Information for your GP

It is helpful to keep a diary of events and behaviours so that you can share everything clearly with your doctor. In terms of information that you might bring to an appointment, think about key events or changes in behaviours that you have noticed. For instance, perhaps your child previously did not seem angry but over time you have witnessed changes. There may be increasing dysregulated episodes over relatively small things creating outbursts that do not fall within the traditionally accepted range of emotional reaction. Share your experiences and your knowledge of your child with confidence. As the parent, you know your child best.

Professional Diagnosis

Sometimes the greatest help a GP can offer is a way of achieving a professional diagnosis for your child. This will help you to get the best support going forwards. The Child and Young Person Mental Health Services (CYPMHS) can be referred to by your GP. Schools and social workers can also refer to this agency. Children and young people’s mental health services (CYPMHS) is used as a term for all services that work with children and young people who have difficulties with their mental health or wellbeing.

(The previous term which may sound more familiar is Children and Adolescent Mental Health Services (CAMHS). This is an older term for the main specialist NHS community service within the wider CYPMHS that may be available locally. For more information visit:


Counselling Services

All GPs will have access to some NHS counselling services that may not be immediate but you can get a referral to them. There are different sorts of counselling services and they will vary from area to area and from school to school. Sometimes charities are involved in schools who may have commissioned counsellors who come into the school to work 1-2-1 with the child. Alternatively, your GP may signpost you to counselling support separate from school.


Episode 4 – What is an EHCP and how do you help the school to get one for your child?

If you feel your child needs more help than the school can currently provide, then the Special Educational Needs and Disabilities Coordinator and the Class Teacher can meet with you to consider applying for an Education, Health and Care Plan (EHCP).

What is an EHCP?

The Department for Education (DfE) clarifies that an Education, Health and Care Plan (EHCP) is for children and young people aged up to 25 who need more support than is available through special educational needs support.

EHC plans identify educational, health and social needs and set out the additional support required to meet those needs.

How do I get one?

As a parent who has concerns about their child and feels they need additional support to meet their needs, you can ask your school or local authority to carry out an assessment. A request for an EHCP can also be made by anyone who believes an assessment may be necessary to ensure the right support is in place. This includes doctors, health visitors, teachers and family friends.

If the decision is made by the local authority to carry out an assessment you may be asked for the following pieces of information:

  • any reports from your child’s school, nursery or childminder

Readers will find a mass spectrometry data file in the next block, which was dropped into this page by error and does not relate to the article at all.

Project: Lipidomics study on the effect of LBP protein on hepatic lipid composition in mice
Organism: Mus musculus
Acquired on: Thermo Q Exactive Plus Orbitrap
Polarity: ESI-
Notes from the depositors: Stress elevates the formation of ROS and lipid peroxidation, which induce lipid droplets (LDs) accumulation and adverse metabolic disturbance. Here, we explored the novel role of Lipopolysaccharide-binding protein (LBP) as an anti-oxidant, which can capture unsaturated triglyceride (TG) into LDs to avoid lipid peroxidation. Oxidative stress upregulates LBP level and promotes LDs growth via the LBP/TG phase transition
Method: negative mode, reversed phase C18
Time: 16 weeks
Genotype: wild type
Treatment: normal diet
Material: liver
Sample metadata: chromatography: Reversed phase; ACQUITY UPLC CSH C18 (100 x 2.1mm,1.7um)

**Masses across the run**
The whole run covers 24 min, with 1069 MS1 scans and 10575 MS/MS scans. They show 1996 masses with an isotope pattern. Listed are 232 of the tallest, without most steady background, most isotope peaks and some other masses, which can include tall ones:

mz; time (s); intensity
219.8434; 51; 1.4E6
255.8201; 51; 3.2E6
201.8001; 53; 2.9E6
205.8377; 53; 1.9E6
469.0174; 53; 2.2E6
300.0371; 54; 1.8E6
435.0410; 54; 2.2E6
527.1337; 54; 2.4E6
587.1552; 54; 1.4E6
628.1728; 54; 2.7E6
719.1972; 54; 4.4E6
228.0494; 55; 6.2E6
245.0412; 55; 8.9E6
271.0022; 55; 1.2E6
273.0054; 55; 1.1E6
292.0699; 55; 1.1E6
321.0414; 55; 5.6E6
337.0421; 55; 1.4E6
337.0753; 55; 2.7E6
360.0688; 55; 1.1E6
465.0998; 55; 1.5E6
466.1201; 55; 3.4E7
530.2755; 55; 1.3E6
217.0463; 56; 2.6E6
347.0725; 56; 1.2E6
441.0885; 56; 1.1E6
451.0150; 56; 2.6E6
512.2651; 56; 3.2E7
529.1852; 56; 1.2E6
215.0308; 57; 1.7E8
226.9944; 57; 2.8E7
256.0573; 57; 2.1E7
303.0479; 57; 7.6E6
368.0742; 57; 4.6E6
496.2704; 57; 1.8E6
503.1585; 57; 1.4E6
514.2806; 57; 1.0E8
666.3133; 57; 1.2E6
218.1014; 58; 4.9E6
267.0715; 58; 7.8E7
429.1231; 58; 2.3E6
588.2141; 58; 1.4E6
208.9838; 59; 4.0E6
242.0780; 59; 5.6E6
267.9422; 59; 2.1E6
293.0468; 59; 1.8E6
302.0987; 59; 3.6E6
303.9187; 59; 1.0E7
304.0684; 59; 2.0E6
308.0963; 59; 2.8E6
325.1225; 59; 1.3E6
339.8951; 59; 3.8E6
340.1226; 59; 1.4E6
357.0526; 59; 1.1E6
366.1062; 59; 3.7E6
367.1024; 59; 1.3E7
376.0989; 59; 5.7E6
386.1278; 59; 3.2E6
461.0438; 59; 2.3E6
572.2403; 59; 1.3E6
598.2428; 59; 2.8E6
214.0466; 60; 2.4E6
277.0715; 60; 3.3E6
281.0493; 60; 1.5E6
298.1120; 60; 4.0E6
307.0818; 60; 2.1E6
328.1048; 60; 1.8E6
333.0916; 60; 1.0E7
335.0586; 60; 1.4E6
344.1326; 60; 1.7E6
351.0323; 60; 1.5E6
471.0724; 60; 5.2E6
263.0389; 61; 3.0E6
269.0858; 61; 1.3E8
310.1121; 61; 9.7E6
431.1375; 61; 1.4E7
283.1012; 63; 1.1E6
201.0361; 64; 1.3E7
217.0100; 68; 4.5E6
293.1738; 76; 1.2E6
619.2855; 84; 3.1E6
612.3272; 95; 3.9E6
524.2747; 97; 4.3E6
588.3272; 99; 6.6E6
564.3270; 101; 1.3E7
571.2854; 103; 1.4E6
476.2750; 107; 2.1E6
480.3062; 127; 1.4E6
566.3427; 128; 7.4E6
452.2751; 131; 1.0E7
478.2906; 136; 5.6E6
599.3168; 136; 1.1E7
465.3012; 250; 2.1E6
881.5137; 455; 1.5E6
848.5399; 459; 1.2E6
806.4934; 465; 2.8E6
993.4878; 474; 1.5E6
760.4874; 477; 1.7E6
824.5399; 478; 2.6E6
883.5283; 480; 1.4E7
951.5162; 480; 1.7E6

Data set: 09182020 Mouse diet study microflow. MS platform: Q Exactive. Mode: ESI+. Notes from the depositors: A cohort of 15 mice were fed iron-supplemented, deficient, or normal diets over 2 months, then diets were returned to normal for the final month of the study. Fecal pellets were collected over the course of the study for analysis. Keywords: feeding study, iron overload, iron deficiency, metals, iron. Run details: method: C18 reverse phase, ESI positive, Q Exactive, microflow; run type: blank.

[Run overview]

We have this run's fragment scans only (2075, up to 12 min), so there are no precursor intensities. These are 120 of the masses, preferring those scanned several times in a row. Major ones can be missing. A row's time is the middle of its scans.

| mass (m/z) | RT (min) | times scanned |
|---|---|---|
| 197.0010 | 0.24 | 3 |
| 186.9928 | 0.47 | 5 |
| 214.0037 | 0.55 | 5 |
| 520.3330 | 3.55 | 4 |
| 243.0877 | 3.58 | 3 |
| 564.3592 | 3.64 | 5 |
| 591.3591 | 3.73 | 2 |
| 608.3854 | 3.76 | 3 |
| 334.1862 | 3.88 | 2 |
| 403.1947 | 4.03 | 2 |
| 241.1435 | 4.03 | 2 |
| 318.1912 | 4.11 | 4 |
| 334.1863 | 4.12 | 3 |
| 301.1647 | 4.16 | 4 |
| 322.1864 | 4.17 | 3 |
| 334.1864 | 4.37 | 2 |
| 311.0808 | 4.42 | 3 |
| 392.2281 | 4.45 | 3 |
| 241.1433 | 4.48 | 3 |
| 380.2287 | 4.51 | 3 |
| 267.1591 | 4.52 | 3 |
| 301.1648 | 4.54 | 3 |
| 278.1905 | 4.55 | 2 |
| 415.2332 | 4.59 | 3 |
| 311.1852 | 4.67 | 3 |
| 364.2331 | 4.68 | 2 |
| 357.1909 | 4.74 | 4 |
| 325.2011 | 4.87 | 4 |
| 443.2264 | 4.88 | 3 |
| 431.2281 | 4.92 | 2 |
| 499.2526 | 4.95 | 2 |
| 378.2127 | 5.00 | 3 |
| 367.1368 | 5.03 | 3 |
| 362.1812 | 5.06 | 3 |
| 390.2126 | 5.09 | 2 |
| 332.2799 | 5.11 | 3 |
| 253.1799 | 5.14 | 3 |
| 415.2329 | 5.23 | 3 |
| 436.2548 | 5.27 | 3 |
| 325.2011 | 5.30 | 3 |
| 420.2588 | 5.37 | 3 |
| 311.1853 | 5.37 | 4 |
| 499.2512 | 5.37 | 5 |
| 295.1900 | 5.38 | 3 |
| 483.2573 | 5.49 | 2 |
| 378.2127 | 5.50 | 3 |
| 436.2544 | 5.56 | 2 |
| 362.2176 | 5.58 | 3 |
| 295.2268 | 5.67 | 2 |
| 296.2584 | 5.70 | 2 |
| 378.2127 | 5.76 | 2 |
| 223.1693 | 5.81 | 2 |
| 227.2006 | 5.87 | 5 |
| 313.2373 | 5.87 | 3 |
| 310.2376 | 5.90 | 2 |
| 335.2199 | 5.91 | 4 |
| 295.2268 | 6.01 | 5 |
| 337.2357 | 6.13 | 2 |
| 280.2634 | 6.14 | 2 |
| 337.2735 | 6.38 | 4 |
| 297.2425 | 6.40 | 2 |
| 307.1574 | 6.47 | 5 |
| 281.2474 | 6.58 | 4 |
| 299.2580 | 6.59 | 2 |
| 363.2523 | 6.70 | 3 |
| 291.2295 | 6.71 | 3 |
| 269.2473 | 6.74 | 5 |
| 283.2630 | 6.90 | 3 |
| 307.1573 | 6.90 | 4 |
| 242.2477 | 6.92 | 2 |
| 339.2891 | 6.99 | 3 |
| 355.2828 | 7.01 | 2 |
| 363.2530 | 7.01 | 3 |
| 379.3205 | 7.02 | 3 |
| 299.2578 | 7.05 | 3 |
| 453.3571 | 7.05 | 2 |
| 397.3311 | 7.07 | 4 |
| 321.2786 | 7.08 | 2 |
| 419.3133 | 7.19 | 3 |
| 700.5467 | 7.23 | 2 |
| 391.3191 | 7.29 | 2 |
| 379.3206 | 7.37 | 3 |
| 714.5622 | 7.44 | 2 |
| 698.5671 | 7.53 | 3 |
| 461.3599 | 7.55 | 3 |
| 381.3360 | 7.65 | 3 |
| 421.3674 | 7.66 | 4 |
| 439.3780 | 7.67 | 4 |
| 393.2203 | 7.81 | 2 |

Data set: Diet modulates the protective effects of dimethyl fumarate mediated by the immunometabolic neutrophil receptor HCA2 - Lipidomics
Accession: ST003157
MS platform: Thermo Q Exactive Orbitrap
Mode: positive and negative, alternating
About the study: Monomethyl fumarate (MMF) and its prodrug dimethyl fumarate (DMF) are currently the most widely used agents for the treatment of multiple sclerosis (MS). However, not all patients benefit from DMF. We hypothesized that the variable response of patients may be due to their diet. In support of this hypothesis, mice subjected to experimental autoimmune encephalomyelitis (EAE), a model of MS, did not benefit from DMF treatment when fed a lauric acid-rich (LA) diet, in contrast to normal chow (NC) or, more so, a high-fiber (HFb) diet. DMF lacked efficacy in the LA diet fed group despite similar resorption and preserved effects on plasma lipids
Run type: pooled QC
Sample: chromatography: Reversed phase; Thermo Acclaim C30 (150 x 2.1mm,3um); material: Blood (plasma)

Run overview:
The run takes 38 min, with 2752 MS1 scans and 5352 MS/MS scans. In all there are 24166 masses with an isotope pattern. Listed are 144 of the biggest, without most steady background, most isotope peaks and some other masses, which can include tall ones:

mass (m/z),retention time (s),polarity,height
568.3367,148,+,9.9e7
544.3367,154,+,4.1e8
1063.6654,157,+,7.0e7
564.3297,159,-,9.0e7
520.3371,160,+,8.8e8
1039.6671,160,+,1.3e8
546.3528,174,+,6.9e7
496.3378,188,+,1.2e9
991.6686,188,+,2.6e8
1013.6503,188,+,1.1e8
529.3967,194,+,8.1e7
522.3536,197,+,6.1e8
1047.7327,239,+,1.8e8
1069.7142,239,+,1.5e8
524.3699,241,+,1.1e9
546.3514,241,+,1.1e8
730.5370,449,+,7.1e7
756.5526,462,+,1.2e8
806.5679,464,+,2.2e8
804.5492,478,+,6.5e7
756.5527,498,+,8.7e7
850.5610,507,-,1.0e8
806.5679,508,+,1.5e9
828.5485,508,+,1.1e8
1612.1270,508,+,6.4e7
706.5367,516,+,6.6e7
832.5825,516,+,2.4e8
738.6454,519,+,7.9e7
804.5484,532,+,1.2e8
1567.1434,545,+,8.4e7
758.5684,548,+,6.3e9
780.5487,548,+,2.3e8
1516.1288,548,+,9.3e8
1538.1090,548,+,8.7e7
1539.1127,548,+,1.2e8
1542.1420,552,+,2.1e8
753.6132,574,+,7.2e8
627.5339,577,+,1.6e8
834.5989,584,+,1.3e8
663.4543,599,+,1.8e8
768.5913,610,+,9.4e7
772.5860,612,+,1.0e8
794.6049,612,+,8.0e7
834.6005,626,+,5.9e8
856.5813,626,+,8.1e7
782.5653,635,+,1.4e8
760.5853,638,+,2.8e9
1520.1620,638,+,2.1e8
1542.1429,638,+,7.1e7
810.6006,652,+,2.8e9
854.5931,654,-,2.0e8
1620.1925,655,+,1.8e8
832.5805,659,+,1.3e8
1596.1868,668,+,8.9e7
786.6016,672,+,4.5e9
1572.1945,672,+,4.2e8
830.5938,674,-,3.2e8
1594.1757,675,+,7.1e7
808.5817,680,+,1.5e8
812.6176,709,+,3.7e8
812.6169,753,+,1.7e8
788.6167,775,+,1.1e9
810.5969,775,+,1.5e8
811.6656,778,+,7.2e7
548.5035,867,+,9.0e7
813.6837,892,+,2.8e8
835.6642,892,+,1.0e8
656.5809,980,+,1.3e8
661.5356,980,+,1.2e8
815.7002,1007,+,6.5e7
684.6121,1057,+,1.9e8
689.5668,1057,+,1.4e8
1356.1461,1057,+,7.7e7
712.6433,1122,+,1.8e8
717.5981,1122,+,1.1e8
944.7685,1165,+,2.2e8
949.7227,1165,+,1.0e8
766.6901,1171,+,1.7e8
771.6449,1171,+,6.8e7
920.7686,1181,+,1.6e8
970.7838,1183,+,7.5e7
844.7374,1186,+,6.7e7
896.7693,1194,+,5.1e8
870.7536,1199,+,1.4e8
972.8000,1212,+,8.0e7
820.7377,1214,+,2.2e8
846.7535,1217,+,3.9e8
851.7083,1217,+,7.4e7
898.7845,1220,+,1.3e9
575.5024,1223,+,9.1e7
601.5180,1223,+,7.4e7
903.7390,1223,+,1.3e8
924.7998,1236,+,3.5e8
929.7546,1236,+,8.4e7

• doctors’ assessments of your child
  • a letter from you about your child’s needs

The local authority will tell you within 16 weeks whether an EHC plan is going to be made for your child.

What to expect

When the EHCP is finalised, the information collated and the support agreed, a document will be produced that clearly outlines your child’s needs as well as their strengths. It will usually clarify what the child needs to learn and how to make progress as well as where the child will be educated and what resources/interventions should be utilised. Throughout the protracted process of creating an EHCP, emotions can be put to the test. It is important to remember that the best outcomes are always those where communication between school and home is friendly and open. The more you can work together with your child’s school, and all professionals involved in helping, the better it is for the child. Remember everyone wants the best for your child too.


Acronyms Explained

  • ADD – Attention Deficit Disorder
  • ADHD – Attention Deficit Hyperactivity Disorder
  • ALN – Additional Learning Needs
  • ALNCO – Additional Learning Needs Coordinator
  • AAP – Average Attaining Pupil
  • ABA – Applied behavioural analysis
  • AR – Annual Review
  • AWPU – Age-Weighted Pupil Unit
  • BEST – Behaviour and Education Support Team
  • BSP – Behaviour Support Plan
  • CAMHS – Child and Adolescent Mental Health Service
  • CAF – Common Assessment Framework
  • CIN – Child in Need
  • CYPMHS – Children and Young People’s Mental Health Services
  • DBS – Disclosure and Barring Service (formerly CRB)
  • DfE – Department for education
  • EAL – English as an Additional Language
  • EBD – Emotional & Behavioural Difficulties
  • EWO – Education Welfare Officer
  • ECT – Early Careers Teacher
  • ECF – Early Careers Framework
  • EFA – Education Funding Agency
  • EHCP – Education, Health and Care Plan
  • EP – Educational psychologist
  • EWO – Education Welfare Officer
  • EYFS – Early years foundation stage
  • EYSP – The Early Years Foundation Stage Profile
  • FE – Further education
  • FGB – Full Governing Body
  • FSM – Free School Meals
  • HMI – Her Majesty’s Inspector of Schools
  • IASS – Information, Advice and Support Service
  • IBP – Individual Behaviour Plan
  • IPP – Individual Pupil Profile
  • KS – Key Stag